New Scientist this week features an article casting money as a psychologically-rooted instrument. It may be a tool in the market to trade for goods, but it can be perceived by our minds as something with deeper significance and even activate the same centers of the brain as addictive drugs like cocaine and nicotine.
We have long associated money as the “root of all evil,” but perhaps it is more accurately a source for bad behavior. In the article, author Mark Buchanan explores the recent studies done in the fields of marketing, anthropology, and psychology showing an interesting trend linking money with narcissistic and competitive behavior. Of course, this might not be news to you. Turns out some of us are predisposed to this type of behavior, while others are inclined to treat money as an friend rather than a drug or compulsion.
Buchanan points out,”money makes people feel self-sufficient.” In fact, one study found that participants involved in money matters before engaging in a puzzle took longer to ask for help than those who did not have money on the brain. When taken to an extreme this self-reliant behavior can lead to drug-like compulsions including gambling and obsessive spending. However, this feeling of self-sufficiency can be a useful tool in some cases; we just have to know when to use it. As Buchanan notes:
“The touchy-feely social side of us may disapprove of such behavior but it is useful to our survival. This ability to asses which set of norms in a particular situation is important in guiding our behavior.”
This article does highlight some of the good money behaviors (e.g., saving not spending), as well as discussing the limits of wealth. A study is mentioned that was performed by Ed Diener, a psychologist at the University of Illinois at Urbana-Champaign, and Martin Seligman at the University of Pennsylvania, Philadelphia. They found that the influence on our happiness by money is limited. In fact, once you have enough of your basic needs met more money does less to make you happy.
Herman Daly refers to this point as a futility limit: where more growth does not increase happiness. He states, “instead the correlation between absolute income and happiness extends only up to some threshold of ‘sufficiency’; beyond that point only relative position influences self-evaluated happiness.” (Daly, Scientific American)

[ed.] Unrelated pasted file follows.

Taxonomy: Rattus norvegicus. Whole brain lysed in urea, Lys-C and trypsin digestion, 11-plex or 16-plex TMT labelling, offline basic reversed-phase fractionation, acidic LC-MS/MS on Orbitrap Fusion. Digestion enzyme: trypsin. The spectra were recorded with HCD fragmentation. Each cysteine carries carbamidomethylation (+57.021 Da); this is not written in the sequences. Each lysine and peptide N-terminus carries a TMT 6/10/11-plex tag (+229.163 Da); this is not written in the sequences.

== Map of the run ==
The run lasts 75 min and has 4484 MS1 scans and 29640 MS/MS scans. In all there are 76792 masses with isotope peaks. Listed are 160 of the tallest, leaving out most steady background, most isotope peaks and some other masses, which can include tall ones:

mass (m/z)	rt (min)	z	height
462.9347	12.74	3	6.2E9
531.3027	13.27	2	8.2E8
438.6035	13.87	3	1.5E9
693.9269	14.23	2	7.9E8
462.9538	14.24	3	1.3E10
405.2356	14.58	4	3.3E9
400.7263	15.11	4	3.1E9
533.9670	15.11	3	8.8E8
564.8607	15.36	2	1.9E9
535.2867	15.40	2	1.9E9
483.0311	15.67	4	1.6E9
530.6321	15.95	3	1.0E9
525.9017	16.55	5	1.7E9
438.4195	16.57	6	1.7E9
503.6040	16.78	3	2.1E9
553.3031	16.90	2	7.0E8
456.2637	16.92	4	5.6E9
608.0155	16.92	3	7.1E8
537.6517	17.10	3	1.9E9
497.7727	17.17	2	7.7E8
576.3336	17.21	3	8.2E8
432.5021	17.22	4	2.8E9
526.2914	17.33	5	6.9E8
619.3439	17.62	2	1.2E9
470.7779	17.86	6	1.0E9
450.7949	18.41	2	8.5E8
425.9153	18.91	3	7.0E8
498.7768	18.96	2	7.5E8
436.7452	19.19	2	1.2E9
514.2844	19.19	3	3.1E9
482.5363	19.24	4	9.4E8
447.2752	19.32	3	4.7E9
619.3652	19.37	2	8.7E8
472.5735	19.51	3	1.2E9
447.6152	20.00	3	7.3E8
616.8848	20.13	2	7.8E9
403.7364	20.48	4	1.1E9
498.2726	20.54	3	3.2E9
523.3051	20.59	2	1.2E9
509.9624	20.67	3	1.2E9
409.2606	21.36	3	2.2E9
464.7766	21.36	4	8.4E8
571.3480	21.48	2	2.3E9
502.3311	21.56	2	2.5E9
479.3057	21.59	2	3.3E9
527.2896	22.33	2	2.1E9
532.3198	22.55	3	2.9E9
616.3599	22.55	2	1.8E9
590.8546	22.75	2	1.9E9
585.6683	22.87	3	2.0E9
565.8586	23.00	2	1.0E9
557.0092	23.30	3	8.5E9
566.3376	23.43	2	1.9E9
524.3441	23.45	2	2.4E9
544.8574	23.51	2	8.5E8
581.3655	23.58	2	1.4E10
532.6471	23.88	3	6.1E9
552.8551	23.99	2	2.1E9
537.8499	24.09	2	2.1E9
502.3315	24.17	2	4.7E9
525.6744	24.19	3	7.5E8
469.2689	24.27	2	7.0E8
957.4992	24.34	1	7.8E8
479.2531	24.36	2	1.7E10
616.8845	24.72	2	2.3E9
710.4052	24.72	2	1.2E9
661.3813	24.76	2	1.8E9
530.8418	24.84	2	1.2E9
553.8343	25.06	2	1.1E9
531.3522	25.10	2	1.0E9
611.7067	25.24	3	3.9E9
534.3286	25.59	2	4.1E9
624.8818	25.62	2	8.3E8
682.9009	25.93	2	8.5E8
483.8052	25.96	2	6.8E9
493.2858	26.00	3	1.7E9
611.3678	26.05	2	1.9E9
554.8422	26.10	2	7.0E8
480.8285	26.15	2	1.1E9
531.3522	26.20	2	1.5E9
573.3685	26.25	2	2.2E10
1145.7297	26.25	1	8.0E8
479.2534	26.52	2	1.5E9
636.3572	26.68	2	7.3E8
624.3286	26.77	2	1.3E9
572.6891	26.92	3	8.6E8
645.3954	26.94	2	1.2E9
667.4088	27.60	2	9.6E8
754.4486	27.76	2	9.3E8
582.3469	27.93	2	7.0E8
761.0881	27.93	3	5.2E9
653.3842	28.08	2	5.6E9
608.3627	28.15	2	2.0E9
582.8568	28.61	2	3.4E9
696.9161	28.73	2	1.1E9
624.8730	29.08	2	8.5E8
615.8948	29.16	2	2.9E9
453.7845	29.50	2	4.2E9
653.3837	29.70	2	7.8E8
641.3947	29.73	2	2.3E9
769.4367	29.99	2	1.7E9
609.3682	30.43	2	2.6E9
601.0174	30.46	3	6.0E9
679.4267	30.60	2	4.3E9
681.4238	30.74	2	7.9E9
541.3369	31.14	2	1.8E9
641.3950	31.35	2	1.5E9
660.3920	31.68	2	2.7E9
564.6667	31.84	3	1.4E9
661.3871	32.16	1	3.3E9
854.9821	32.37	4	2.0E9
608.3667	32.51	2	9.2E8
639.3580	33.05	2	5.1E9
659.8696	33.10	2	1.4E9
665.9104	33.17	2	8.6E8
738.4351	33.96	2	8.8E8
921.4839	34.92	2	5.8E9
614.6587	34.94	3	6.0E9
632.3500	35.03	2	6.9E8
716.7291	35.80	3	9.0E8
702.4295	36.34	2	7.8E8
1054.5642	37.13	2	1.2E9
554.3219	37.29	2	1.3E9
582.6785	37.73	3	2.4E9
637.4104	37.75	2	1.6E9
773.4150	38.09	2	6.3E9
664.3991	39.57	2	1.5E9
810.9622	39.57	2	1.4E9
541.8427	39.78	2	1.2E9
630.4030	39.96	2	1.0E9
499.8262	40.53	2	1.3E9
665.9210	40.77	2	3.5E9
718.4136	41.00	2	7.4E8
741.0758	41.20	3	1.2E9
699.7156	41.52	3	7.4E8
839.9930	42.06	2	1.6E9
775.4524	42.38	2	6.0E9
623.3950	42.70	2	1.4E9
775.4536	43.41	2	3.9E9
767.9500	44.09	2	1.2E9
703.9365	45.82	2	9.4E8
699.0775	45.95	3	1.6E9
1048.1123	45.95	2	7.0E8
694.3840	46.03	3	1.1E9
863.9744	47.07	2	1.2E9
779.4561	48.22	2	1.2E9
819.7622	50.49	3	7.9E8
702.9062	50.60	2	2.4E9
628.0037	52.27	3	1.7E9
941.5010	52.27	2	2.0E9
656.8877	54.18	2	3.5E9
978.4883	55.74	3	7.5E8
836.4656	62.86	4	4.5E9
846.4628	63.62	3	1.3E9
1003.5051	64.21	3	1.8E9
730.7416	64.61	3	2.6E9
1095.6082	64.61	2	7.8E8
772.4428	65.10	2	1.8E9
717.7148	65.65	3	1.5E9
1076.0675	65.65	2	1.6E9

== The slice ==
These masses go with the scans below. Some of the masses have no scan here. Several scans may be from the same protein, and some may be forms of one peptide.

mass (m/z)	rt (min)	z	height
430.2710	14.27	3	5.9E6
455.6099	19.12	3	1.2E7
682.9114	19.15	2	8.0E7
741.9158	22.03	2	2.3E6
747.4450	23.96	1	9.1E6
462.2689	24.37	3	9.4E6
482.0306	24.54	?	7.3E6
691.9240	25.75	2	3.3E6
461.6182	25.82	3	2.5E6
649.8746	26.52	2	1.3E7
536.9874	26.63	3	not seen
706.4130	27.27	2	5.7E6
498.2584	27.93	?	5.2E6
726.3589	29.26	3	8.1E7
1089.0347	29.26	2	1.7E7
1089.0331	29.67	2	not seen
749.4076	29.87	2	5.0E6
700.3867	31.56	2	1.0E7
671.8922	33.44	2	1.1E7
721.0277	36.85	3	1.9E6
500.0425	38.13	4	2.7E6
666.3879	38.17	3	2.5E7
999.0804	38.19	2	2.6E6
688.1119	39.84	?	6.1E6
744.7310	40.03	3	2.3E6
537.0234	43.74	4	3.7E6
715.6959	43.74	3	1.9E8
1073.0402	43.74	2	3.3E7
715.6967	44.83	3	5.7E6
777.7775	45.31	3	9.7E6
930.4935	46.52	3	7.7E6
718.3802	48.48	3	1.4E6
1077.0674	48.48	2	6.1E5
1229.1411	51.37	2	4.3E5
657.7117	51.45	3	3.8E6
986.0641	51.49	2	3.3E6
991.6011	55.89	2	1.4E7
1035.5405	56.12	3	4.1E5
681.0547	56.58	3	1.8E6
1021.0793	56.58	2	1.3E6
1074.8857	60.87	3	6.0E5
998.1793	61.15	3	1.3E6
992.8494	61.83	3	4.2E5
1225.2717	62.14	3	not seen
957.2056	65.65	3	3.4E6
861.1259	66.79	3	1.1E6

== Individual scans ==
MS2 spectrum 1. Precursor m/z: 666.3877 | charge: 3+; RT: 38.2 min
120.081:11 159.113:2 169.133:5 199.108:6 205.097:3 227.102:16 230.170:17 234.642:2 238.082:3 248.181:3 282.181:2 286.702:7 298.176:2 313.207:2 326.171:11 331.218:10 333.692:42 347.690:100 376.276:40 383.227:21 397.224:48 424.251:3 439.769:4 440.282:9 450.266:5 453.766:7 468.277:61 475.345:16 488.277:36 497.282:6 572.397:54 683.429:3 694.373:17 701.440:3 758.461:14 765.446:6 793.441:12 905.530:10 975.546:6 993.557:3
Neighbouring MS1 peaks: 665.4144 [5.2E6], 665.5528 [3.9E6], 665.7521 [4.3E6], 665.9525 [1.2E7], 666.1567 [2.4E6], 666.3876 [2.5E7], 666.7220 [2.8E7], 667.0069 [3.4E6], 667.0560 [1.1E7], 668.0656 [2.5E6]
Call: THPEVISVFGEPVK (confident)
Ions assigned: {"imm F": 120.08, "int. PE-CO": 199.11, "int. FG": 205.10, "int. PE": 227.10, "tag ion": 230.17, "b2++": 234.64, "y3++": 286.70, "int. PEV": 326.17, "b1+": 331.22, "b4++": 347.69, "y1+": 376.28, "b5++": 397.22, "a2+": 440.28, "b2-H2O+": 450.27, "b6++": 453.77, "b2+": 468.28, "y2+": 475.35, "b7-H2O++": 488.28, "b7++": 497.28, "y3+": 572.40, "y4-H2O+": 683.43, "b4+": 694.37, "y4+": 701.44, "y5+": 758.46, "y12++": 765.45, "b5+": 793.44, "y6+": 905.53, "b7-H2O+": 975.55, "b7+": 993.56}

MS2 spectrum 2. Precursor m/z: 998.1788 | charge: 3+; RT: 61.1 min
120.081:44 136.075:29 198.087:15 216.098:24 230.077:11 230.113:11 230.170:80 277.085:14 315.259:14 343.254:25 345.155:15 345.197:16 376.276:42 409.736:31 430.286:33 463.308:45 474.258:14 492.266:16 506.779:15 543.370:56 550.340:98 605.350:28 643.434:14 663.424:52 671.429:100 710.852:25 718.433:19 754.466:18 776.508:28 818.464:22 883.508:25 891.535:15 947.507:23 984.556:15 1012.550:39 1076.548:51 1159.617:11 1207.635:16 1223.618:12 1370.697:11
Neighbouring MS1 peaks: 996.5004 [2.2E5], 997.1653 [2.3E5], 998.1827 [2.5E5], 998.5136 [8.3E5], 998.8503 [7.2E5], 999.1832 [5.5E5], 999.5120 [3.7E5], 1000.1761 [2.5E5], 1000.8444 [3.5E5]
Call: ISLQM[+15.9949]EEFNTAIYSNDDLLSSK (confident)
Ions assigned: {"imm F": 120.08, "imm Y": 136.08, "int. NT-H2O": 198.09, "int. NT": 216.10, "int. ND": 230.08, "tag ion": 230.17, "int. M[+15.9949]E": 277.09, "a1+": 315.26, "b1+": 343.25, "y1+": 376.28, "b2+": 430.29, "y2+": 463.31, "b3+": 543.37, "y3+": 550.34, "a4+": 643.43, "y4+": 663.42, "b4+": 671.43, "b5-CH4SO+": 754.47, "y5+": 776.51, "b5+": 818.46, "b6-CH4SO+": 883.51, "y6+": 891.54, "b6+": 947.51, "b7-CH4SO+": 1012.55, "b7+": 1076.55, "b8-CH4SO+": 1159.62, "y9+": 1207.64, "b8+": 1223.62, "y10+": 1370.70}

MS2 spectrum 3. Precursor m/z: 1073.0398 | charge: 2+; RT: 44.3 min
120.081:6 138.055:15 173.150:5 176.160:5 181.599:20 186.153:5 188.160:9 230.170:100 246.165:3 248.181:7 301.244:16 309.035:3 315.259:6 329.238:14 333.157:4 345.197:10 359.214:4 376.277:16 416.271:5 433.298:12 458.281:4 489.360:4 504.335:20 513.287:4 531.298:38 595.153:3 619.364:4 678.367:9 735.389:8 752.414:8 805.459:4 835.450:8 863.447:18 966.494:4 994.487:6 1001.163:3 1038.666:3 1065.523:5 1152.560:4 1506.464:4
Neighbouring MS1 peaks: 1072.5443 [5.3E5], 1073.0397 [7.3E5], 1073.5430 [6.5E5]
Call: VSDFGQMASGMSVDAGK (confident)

Often times after breaching the futility limit excess money causes stress, anxiety, and creates gaps socially. As you become bloated with cash, your friends are harder to find. You spend less time enjoying life and more time managing this inanimate object: money.
If there is only so much money that can make you happy, perhaps we make a maximum income and allow some of the extra money to do more good to someone else? With the collapse of the financial sector brought on by this greedy behavior, Buchanan hopes “that we might acquire a more balanced relationship with money.”
So how should we adjust our behavior towards money? Well, if we disenfranchise our societies lust of more and create a lust for enough – we’d be making one giant step in the right direction. But we must be careful to not push people too far away; one study found that “just handling paper money could reduce distress associated with social exclusion… acting as a surrogate friend.”
Each of us already contain the skills necessary to differentiate between the money/business/self-interest behavior and the intrinstic/selfless/community-oriented behavior. As a society we should do our best to encourage more of the latter and less of the former. Buchanan finishes by saying, “What is clear is that money… stirs up big emotions and mental strife. It’s time economists’ models took this into account.“